Yohanan said that in addition to affecting the lives and opinions of the students, a Peres Center study concluded that the joint activities had an effect on the beliefs and attitudes of many of the children’s families and friends. On Dec. 2 the program was named Non Governmental Organization of the Year at the Peace and Sport award ceremony in Monaco.
In June, Twinned Peace sent four Palestinians and four Israelis, split evenly between boys and girls, to soccer’s World Cup in South Africa to compete in the Football for Hope youth tournament. The “Peace Team” won four of six games.
“Peace is very achievable if we work together,” Abed Elrahman Badareen, a 16-year-old Palestinian member of the team, said through a translator in an e-mail. “When the younger generations look at us playing together, they will defiantly follow our footsteps and continue in the path of peace.”
Khatib was 14 when he was arrested and jailed for 10 years for fighting with the Palestinian resistance. Hay-Sagiv first met Palestinians during her time in the Israeli army from 1998 to 2002.
“During my army service, I realized that Palestinians live 30 minutes from me and the only chance I have to interact with them is when I am wearing my uniform,” Hay-Sagiv, 30, said in a telephone interview. “This is a mistake.”
Hay-Sagiv and Khatib speak daily to ensure that the 1,500 participants receive identical experiences, from training schedules to practice jerseys.
Khatib said he understood the potential on his very first day, when “I saw the kids playing together and could not see who was Palestinian and who was Israeli.”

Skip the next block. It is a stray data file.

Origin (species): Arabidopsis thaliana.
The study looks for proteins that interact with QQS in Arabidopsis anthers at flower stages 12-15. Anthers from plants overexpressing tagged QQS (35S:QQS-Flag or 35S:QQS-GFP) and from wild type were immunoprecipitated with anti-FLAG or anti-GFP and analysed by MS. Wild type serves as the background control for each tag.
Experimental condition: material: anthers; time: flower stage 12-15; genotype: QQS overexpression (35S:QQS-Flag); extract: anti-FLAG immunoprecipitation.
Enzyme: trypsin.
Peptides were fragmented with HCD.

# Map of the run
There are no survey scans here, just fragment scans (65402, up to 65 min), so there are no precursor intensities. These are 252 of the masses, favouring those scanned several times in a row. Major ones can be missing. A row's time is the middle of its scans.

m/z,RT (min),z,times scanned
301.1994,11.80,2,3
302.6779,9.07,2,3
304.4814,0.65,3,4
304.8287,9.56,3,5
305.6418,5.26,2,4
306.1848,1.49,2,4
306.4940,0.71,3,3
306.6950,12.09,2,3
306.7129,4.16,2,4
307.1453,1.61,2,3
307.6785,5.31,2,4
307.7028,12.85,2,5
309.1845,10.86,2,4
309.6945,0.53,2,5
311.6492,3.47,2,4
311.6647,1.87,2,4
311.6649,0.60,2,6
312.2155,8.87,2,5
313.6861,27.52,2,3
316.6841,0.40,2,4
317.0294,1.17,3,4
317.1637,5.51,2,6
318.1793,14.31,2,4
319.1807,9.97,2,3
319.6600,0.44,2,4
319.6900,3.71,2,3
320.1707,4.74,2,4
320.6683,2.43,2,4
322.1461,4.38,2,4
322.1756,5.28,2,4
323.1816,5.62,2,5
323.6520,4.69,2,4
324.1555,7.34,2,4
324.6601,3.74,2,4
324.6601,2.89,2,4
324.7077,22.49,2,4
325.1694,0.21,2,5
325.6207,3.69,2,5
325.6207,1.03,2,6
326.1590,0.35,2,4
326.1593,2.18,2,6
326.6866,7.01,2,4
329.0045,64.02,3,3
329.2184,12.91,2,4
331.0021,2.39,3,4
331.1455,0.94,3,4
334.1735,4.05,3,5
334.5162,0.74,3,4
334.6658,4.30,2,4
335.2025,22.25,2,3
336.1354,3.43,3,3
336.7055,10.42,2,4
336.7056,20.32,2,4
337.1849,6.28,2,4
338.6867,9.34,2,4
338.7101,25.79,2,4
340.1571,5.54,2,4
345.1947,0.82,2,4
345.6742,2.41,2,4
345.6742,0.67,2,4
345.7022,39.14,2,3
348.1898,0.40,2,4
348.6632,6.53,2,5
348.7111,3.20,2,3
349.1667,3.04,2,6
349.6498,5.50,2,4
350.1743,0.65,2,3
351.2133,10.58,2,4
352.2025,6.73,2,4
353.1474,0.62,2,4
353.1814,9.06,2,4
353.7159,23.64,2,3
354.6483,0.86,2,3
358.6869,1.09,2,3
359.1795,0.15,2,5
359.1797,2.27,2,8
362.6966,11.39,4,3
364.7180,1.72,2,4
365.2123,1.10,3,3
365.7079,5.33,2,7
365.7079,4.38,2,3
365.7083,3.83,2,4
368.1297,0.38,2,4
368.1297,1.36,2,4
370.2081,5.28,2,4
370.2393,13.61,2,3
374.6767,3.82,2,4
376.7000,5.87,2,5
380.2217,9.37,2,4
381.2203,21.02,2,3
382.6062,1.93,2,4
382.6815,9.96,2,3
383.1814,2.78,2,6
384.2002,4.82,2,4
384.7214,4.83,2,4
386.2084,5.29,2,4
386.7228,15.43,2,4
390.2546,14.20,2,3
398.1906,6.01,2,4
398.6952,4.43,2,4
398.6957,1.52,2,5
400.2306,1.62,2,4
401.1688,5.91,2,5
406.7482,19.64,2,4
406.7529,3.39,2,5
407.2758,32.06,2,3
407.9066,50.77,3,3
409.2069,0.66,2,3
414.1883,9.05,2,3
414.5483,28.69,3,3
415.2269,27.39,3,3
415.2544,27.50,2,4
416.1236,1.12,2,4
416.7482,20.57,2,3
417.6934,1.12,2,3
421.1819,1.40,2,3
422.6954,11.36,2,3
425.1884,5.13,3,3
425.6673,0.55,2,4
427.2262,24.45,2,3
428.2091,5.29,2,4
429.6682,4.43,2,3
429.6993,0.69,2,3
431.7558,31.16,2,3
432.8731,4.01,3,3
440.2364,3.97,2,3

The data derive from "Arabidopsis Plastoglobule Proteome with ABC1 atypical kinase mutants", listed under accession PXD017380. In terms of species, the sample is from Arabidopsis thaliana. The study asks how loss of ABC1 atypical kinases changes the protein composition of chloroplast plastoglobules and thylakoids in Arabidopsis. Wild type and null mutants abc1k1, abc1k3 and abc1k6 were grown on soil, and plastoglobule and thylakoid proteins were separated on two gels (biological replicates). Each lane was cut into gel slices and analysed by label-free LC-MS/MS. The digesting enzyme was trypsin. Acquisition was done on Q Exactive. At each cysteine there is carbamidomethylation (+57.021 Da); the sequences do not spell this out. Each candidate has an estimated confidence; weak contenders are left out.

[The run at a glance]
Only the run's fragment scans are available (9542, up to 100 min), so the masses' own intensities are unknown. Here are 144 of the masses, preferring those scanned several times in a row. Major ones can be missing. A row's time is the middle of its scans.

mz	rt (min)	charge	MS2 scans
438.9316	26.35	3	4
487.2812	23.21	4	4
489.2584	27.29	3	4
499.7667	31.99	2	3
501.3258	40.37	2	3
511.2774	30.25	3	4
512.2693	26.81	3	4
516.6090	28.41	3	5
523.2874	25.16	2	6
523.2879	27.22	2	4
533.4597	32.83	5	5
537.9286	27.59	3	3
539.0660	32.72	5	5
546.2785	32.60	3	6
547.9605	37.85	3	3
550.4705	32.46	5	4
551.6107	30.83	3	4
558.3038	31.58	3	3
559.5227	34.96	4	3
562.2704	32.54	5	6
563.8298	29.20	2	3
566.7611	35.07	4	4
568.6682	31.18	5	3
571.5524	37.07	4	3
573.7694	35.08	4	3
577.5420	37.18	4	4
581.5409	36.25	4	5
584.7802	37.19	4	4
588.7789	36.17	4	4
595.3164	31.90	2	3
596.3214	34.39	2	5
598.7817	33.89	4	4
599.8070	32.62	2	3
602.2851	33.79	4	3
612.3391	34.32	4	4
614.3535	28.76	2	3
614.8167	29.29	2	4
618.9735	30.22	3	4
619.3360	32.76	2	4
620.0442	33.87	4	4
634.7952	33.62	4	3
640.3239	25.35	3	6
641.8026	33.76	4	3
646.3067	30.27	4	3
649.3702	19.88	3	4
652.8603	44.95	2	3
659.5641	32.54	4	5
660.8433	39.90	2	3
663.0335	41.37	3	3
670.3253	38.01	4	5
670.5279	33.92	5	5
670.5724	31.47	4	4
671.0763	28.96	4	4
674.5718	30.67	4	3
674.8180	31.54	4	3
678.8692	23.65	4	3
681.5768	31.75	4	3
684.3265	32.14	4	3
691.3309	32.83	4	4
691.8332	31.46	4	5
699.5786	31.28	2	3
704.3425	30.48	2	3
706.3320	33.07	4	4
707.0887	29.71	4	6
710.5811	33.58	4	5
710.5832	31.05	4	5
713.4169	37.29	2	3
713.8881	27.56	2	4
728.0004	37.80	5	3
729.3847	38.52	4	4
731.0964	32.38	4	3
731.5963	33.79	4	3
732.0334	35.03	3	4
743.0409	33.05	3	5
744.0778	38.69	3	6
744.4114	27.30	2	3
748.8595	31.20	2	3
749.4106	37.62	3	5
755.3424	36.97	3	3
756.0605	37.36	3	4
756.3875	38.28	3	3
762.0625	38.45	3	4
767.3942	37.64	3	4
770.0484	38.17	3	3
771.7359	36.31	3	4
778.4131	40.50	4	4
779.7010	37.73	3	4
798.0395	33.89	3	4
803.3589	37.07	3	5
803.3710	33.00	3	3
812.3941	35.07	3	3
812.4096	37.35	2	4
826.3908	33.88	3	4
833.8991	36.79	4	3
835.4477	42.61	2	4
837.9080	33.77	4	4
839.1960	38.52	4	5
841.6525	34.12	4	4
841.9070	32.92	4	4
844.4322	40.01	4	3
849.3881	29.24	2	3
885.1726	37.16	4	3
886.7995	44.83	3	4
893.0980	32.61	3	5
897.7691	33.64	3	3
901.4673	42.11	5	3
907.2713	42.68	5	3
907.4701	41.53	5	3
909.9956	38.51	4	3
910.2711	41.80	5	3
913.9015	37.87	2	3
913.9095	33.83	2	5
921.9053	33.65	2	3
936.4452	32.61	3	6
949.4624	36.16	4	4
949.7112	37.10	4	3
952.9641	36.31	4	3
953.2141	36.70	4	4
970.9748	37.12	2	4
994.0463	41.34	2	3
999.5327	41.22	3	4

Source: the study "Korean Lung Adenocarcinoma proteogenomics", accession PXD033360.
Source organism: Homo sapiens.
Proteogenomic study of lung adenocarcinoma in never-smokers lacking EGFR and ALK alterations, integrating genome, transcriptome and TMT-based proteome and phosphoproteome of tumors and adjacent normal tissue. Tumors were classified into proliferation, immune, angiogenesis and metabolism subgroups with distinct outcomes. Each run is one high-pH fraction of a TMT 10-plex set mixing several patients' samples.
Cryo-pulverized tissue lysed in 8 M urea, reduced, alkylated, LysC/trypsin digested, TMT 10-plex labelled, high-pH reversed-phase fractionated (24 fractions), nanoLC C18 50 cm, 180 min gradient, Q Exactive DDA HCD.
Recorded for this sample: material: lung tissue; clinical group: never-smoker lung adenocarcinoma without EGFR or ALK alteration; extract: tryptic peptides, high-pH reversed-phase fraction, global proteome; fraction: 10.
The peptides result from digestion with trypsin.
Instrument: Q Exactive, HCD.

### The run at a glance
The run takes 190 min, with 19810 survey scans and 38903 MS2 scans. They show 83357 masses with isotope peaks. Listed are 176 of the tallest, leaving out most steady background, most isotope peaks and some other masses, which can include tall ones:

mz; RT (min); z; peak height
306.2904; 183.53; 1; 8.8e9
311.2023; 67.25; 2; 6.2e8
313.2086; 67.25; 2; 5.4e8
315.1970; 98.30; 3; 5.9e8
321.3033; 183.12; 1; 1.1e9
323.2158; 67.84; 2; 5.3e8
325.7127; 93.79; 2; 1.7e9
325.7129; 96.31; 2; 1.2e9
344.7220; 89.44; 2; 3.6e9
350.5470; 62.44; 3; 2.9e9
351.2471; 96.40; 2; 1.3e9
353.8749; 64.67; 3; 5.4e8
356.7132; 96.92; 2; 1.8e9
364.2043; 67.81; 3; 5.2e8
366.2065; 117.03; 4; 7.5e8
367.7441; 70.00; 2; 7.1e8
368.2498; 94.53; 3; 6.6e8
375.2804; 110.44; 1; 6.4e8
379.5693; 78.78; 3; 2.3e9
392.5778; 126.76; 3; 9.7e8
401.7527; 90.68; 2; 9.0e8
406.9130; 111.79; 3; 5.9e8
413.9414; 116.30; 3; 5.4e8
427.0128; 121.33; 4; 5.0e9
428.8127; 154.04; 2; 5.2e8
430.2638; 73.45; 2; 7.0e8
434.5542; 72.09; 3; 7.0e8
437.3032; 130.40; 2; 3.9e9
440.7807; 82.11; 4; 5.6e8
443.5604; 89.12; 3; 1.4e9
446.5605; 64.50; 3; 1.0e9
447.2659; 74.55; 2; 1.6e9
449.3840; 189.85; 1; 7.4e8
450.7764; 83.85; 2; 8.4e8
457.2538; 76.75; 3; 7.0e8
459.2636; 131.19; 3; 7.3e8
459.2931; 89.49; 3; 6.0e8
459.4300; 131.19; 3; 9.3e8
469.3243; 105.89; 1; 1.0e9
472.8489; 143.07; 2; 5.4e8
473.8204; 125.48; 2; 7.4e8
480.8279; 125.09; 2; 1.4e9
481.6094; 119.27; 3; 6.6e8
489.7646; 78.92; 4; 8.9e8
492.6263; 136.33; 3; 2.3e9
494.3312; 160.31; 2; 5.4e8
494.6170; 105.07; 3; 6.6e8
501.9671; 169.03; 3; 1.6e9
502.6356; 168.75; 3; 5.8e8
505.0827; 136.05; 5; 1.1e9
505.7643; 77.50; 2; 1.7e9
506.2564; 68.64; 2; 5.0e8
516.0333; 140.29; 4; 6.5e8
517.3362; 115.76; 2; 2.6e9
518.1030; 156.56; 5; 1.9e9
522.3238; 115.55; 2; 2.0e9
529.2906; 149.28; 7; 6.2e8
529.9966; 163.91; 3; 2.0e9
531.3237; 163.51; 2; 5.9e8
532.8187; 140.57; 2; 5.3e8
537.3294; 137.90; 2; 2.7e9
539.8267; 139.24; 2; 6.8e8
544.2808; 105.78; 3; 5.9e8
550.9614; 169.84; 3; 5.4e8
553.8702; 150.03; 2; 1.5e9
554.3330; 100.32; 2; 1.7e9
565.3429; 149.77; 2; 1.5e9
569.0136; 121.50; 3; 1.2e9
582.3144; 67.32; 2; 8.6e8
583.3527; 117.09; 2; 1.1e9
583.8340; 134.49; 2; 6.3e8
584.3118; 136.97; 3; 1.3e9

The Palestinian schools are often delayed at barrier checkpoints, Khatib said, which cuts into the time that children spend together. Palestinian soccer coach Kamal Abu Althom said checkpoints within the West Bank cause trouble as well, and none of the 14 Palestinian schools involved operate in Gaza because of the politics of Hamas, its ruling party.
“Hamas believes that Israelis are our enemies, that we should not interact with them in any way,” Abu Althom, 26, said. “They will never believe in Israel and believe in peace.”
Hamas in Gaza
Hamas, which controls Gaza, is considered a terrorist organization by the U.S., European Union and Israel. It seized full control of the coastal enclave in 2007, ending a power-sharing arrangement with the Fatah party of Palestinian Authority President Mahmoud Abbas, after winning parliamentary elections the previous year.
The 2008-09 Gaza War, a three-week conflict that killed 13 Israelis and at least 1,100 Palestinians, created so much tension that the schools stopped meeting. In January 2009, as defense helicopters patrolled the skies of Timorim in central Israel, 15 Israeli coaches met for a two-hour discussion on the program’s future.
“At first the coaches were afraid,” Hay-Sagiv said. “They did not want to meet the Palestinians anymore. But after a long talk they said, ‘If we stop this, Tami, it will be that we didn’t accomplish anything in the past six years.’”
About 45 miles away in Ramallah, the Palestinian coaches agreed that the bloodshed and political situation only made their mission more important. The schools rejoined the following month with a group discussion about the war.
“One boy told us that he was sitting at home watching his father screaming at the TV to kill all the Palestinians,” Hay-Sagiv said. “And he said, ‘Father, I have a Palestinian friend, you cannot say something like this.’ That was a ‘wow’ moment.”